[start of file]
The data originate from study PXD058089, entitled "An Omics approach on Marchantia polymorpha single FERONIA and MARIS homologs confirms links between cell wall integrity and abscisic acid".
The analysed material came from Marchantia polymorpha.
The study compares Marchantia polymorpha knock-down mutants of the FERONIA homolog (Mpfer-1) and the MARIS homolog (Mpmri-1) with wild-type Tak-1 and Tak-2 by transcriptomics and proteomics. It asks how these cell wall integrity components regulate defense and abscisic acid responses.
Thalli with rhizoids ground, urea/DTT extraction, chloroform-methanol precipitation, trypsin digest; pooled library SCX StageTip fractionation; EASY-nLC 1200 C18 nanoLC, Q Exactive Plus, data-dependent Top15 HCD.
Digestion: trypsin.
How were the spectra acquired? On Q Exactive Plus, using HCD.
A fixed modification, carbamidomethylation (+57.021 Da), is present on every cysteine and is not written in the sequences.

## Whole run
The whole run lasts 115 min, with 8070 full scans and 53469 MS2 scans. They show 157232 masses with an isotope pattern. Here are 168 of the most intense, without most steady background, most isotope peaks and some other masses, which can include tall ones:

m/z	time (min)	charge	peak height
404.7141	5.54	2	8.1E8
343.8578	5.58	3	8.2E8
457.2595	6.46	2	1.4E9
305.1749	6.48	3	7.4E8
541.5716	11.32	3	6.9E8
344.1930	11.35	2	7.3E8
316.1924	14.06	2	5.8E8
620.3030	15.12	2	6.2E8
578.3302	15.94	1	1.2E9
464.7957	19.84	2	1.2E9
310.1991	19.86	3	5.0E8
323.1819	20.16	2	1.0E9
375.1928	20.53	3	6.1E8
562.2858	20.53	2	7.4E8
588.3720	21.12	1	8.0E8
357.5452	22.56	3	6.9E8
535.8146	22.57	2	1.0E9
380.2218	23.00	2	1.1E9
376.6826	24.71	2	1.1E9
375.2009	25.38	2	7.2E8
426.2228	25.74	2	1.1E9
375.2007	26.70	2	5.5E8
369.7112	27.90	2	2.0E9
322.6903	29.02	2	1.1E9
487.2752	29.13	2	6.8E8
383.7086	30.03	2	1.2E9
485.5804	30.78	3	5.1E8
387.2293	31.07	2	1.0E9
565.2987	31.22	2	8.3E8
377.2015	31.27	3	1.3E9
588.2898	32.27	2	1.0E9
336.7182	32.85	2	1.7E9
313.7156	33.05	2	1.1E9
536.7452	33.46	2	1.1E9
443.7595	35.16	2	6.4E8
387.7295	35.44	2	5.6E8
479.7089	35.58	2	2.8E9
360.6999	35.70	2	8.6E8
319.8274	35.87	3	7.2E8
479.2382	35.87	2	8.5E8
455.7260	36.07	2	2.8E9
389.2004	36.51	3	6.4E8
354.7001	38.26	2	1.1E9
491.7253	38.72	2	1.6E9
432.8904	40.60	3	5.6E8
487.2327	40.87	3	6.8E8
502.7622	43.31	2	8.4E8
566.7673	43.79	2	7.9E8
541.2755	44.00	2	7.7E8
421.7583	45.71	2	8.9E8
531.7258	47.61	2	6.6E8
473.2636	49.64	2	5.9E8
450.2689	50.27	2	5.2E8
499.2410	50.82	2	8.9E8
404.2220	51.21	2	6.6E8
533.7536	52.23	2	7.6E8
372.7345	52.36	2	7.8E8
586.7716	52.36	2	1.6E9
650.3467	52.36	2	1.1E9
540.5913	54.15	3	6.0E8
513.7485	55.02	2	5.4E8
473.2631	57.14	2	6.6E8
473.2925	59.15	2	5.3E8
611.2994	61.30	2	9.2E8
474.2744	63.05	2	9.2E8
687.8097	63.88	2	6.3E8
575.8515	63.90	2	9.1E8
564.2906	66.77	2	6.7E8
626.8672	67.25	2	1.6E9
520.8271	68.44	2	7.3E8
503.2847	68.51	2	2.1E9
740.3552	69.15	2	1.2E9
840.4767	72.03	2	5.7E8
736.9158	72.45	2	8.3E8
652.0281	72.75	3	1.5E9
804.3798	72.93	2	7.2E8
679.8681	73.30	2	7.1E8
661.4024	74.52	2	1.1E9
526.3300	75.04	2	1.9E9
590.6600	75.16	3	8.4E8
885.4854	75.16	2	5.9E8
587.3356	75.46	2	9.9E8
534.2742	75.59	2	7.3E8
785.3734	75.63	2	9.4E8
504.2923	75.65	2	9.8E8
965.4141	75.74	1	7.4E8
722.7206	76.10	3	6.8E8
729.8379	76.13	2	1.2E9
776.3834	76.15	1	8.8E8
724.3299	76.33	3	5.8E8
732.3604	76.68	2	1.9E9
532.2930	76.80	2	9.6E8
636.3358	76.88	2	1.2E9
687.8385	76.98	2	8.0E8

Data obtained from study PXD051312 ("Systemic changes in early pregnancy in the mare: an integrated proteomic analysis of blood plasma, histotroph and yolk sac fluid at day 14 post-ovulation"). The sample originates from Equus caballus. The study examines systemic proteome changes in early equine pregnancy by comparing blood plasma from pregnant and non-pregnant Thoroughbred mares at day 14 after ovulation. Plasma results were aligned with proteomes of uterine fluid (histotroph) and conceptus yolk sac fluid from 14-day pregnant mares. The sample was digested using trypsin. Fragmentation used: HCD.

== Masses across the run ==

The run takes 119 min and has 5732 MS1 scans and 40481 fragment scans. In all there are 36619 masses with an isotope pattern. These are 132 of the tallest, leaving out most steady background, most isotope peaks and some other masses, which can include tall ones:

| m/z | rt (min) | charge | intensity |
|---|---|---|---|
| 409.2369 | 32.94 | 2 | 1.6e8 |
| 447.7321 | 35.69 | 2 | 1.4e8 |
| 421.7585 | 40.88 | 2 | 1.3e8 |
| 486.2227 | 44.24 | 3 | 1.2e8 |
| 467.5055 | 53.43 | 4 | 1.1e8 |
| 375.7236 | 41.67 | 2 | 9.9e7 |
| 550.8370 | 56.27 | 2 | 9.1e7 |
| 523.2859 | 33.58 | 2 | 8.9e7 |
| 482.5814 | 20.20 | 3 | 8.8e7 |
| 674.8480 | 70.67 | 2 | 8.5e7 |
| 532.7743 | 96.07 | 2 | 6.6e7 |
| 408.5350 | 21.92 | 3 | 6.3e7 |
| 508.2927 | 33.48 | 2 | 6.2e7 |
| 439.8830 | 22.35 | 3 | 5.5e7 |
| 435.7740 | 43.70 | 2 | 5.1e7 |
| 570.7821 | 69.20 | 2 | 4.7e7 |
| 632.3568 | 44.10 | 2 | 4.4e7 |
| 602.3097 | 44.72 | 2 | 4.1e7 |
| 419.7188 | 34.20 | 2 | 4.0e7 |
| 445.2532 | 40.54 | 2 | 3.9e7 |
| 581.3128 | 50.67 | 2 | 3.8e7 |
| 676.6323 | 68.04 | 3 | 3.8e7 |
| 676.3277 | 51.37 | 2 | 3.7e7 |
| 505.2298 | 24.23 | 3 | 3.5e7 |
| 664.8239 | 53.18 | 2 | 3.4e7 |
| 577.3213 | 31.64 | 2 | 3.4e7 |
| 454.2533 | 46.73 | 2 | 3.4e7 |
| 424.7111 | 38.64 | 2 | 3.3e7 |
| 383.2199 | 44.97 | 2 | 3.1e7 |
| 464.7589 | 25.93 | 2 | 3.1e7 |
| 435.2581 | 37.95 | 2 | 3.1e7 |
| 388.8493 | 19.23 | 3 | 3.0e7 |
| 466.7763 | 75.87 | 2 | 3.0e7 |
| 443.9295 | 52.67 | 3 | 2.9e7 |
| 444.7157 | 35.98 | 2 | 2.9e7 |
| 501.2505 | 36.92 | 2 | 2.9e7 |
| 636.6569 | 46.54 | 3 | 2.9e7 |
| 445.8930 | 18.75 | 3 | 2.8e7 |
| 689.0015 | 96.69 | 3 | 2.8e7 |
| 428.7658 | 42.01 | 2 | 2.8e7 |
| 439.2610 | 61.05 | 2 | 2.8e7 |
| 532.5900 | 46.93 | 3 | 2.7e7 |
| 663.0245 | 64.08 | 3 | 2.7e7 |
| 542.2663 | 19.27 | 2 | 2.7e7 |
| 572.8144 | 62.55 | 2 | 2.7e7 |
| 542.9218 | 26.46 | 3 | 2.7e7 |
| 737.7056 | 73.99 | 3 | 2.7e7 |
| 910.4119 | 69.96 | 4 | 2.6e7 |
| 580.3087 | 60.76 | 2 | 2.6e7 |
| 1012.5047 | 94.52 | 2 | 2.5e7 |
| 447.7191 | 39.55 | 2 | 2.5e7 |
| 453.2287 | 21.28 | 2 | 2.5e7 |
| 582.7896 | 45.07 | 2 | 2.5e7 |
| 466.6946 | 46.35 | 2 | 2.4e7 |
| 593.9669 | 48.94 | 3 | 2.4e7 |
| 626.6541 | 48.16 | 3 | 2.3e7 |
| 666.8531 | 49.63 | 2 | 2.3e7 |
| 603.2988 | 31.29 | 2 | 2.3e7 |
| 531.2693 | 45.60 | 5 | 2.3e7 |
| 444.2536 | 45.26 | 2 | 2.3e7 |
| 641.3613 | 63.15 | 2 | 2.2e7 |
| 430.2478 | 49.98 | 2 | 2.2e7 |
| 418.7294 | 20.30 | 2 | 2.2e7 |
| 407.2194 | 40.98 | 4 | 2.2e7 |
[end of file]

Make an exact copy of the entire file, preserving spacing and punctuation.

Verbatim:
The data originate from study PXD058089, entitled "An Omics approach on Marchantia polymorpha single FERONIA and MARIS homologs confirms links between cell wall integrity and abscisic acid".
The analysed material came from Marchantia polymorpha.
The study compares Marchantia polymorpha knock-down mutants of the FERONIA homolog (Mpfer-1) and the MARIS homolog (Mpmri-1) with wild-type Tak-1 and Tak-2 by transcriptomics and proteomics. It asks how these cell wall integrity components regulate defense and abscisic acid responses.
Thalli with rhizoids ground, urea/DTT extraction, chloroform-methanol precipitation, trypsin digest; pooled library SCX StageTip fractionation; EASY-nLC 1200 C18 nanoLC, Q Exactive Plus, data-dependent Top15 HCD.
Digestion: trypsin.
How were the spectra acquired? On Q Exactive Plus, using HCD.
A fixed modification, carbamidomethylation (+57.021 Da), is present on every cysteine and is not written in the sequences.

## Whole run
The whole run lasts 115 min, with 8070 full scans and 53469 MS2 scans. They show 157232 masses with an isotope pattern. Here are 168 of the most intense, without most steady background, most isotope peaks and some other masses, which can include tall ones:

m/z	time (min)	charge	peak height
404.7141	5.54	2	8.1E8
343.8578	5.58	3	8.2E8
457.2595	6.46	2	1.4E9
305.1749	6.48	3	7.4E8
541.5716	11.32	3	6.9E8
344.1930	11.35	2	7.3E8
316.1924	14.06	2	5.8E8
620.3030	15.12	2	6.2E8
578.3302	15.94	1	1.2E9
464.7957	19.84	2	1.2E9
310.1991	19.86	3	5.0E8
323.1819	20.16	2	1.0E9
375.1928	20.53	3	6.1E8
562.2858	20.53	2	7.4E8
588.3720	21.12	1	8.0E8
357.5452	22.56	3	6.9E8
535.8146	22.57	2	1.0E9
380.2218	23.00	2	1.1E9
376.6826	24.71	2	1.1E9
375.2009	25.38	2	7.2E8
426.2228	25.74	2	1.1E9
375.2007	26.70	2	5.5E8
369.7112	27.90	2	2.0E9
322.6903	29.02	2	1.1E9
487.2752	29.13	2	6.8E8
383.7086	30.03	2	1.2E9
485.5804	30.78	3	5.1E8
387.2293	31.07	2	1.0E9
565.2987	31.22	2	8.3E8
377.2015	31.27	3	1.3E9
588.2898	32.27	2	1.0E9
336.7182	32.85	2	1.7E9
313.7156	33.05	2	1.1E9
536.7452	33.46	2	1.1E9
443.7595	35.16	2	6.4E8
387.7295	35.44	2	5.6E8
479.7089	35.58	2	2.8E9
360.6999	35.70	2	8.6E8
319.8274	35.87	3	7.2E8
479.2382	35.87	2	8.5E8
455.7260	36.07	2	2.8E9
389.2004	36.51	3	6.4E8
354.7001	38.26	2	1.1E9
491.7253	38.72	2	1.6E9
432.8904	40.60	3	5.6E8
487.2327	40.87	3	6.8E8
502.7622	43.31	2	8.4E8
566.7673	43.79	2	7.9E8
541.2755	44.00	2	7.7E8
421.7583	45.71	2	8.9E8
531.7258	47.61	2	6.6E8
473.2636	49.64	2	5.9E8
450.2689	50.27	2	5.2E8
499.2410	50.82	2	8.9E8
404.2220	51.21	2	6.6E8
533.7536	52.23	2	7.6E8
372.7345	52.36	2	7.8E8
586.7716	52.36	2	1.6E9
650.3467	52.36	2	1.1E9
540.5913	54.15	3	6.0E8
513.7485	55.02	2	5.4E8
473.2631	57.14	2	6.6E8
473.2925	59.15	2	5.3E8
611.2994	61.30	2	9.2E8
474.2744	63.05	2	9.2E8
687.8097	63.88	2	6.3E8
575.8515	63.90	2	9.1E8
564.2906	66.77	2	6.7E8
626.8672	67.25	2	1.6E9
520.8271	68.44	2	7.3E8
503.2847	68.51	2	2.1E9
740.3552	69.15	2	1.2E9
840.4767	72.03	2	5.7E8
736.9158	72.45	2	8.3E8
652.0281	72.75	3	1.5E9
804.3798	72.93	2	7.2E8
679.8681	73.30	2	7.1E8
661.4024	74.52	2	1.1E9
526.3300	75.04	2	1.9E9
590.6600	75.16	3	8.4E8
885.4854	75.16	2	5.9E8
587.3356	75.46	2	9.9E8
534.2742	75.59	2	7.3E8
785.3734	75.63	2	9.4E8
504.2923	75.65	2	9.8E8
965.4141	75.74	1	7.4E8
722.7206	76.10	3	6.8E8
729.8379	76.13	2	1.2E9
776.3834	76.15	1	8.8E8
724.3299	76.33	3	5.8E8
732.3604	76.68	2	1.9E9
532.2930	76.80	2	9.6E8
636.3358	76.88	2	1.2E9
687.8385	76.98	2	8.0E8

Data obtained from study PXD051312 ("Systemic changes in early pregnancy in the mare: an integrated proteomic analysis of blood plasma, histotroph and yolk sac fluid at day 14 post-ovulation"). The sample originates from Equus caballus. The study examines systemic proteome changes in early equine pregnancy by comparing blood plasma from pregnant and non-pregnant Thoroughbred mares at day 14 after ovulation. Plasma results were aligned with proteomes of uterine fluid (histotroph) and conceptus yolk sac fluid from 14-day pregnant mares. The sample was digested using trypsin. Fragmentation used: HCD.

== Masses across the run ==

The run takes 119 min and has 5732 MS1 scans and 40481 fragment scans. In all there are 36619 masses with an isotope pattern. These are 132 of the tallest, leaving out most steady background, most isotope peaks and some other masses, which can include tall ones:

| m/z | rt (min) | charge | intensity |
|---|---|---|---|
| 409.2369 | 32.94 | 2 | 1.6e8 |
| 447.7321 | 35.69 | 2 | 1.4e8 |
| 421.7585 | 40.88 | 2 | 1.3e8 |
| 486.2227 | 44.24 | 3 | 1.2e8 |
| 467.5055 | 53.43 | 4 | 1.1e8 |
| 375.7236 | 41.67 | 2 | 9.9e7 |
| 550.8370 | 56.27 | 2 | 9.1e7 |
| 523.2859 | 33.58 | 2 | 8.9e7 |
| 482.5814 | 20.20 | 3 | 8.8e7 |
| 674.8480 | 70.67 | 2 | 8.5e7 |
| 532.7743 | 96.07 | 2 | 6.6e7 |
| 408.5350 | 21.92 | 3 | 6.3e7 |
| 508.2927 | 33.48 | 2 | 6.2e7 |
| 439.8830 | 22.35 | 3 | 5.5e7 |
| 435.7740 | 43.70 | 2 | 5.1e7 |
| 570.7821 | 69.20 | 2 | 4.7e7 |
| 632.3568 | 44.10 | 2 | 4.4e7 |
| 602.3097 | 44.72 | 2 | 4.1e7 |
| 419.7188 | 34.20 | 2 | 4.0e7 |
| 445.2532 | 40.54 | 2 | 3.9e7 |
| 581.3128 | 50.67 | 2 | 3.8e7 |
| 676.6323 | 68.04 | 3 | 3.8e7 |
| 676.3277 | 51.37 | 2 | 3.7e7 |
| 505.2298 | 24.23 | 3 | 3.5e7 |
| 664.8239 | 53.18 | 2 | 3.4e7 |
| 577.3213 | 31.64 | 2 | 3.4e7 |
| 454.2533 | 46.73 | 2 | 3.4e7 |
| 424.7111 | 38.64 | 2 | 3.3e7 |
| 383.2199 | 44.97 | 2 | 3.1e7 |
| 464.7589 | 25.93 | 2 | 3.1e7 |
| 435.2581 | 37.95 | 2 | 3.1e7 |
| 388.8493 | 19.23 | 3 | 3.0e7 |
| 466.7763 | 75.87 | 2 | 3.0e7 |
| 443.9295 | 52.67 | 3 | 2.9e7 |
| 444.7157 | 35.98 | 2 | 2.9e7 |
| 501.2505 | 36.92 | 2 | 2.9e7 |
| 636.6569 | 46.54 | 3 | 2.9e7 |
| 445.8930 | 18.75 | 3 | 2.8e7 |
| 689.0015 | 96.69 | 3 | 2.8e7 |
| 428.7658 | 42.01 | 2 | 2.8e7 |
| 439.2610 | 61.05 | 2 | 2.8e7 |
| 532.5900 | 46.93 | 3 | 2.7e7 |
| 663.0245 | 64.08 | 3 | 2.7e7 |
| 542.2663 | 19.27 | 2 | 2.7e7 |
| 572.8144 | 62.55 | 2 | 2.7e7 |
| 542.9218 | 26.46 | 3 | 2.7e7 |
| 737.7056 | 73.99 | 3 | 2.7e7 |
| 910.4119 | 69.96 | 4 | 2.6e7 |
| 580.3087 | 60.76 | 2 | 2.6e7 |
| 1012.5047 | 94.52 | 2 | 2.5e7 |
| 447.7191 | 39.55 | 2 | 2.5e7 |
| 453.2287 | 21.28 | 2 | 2.5e7 |
| 582.7896 | 45.07 | 2 | 2.5e7 |
| 466.6946 | 46.35 | 2 | 2.4e7 |
| 593.9669 | 48.94 | 3 | 2.4e7 |
| 626.6541 | 48.16 | 3 | 2.3e7 |
| 666.8531 | 49.63 | 2 | 2.3e7 |
| 603.2988 | 31.29 | 2 | 2.3e7 |
| 531.2693 | 45.60 | 5 | 2.3e7 |
| 444.2536 | 45.26 | 2 | 2.3e7 |
| 641.3613 | 63.15 | 2 | 2.2e7 |
| 430.2478 | 49.98 | 2 | 2.2e7 |
| 418.7294 | 20.30 | 2 | 2.2e7 |
| 407.2194 | 40.98 | 4 | 2.2e7 |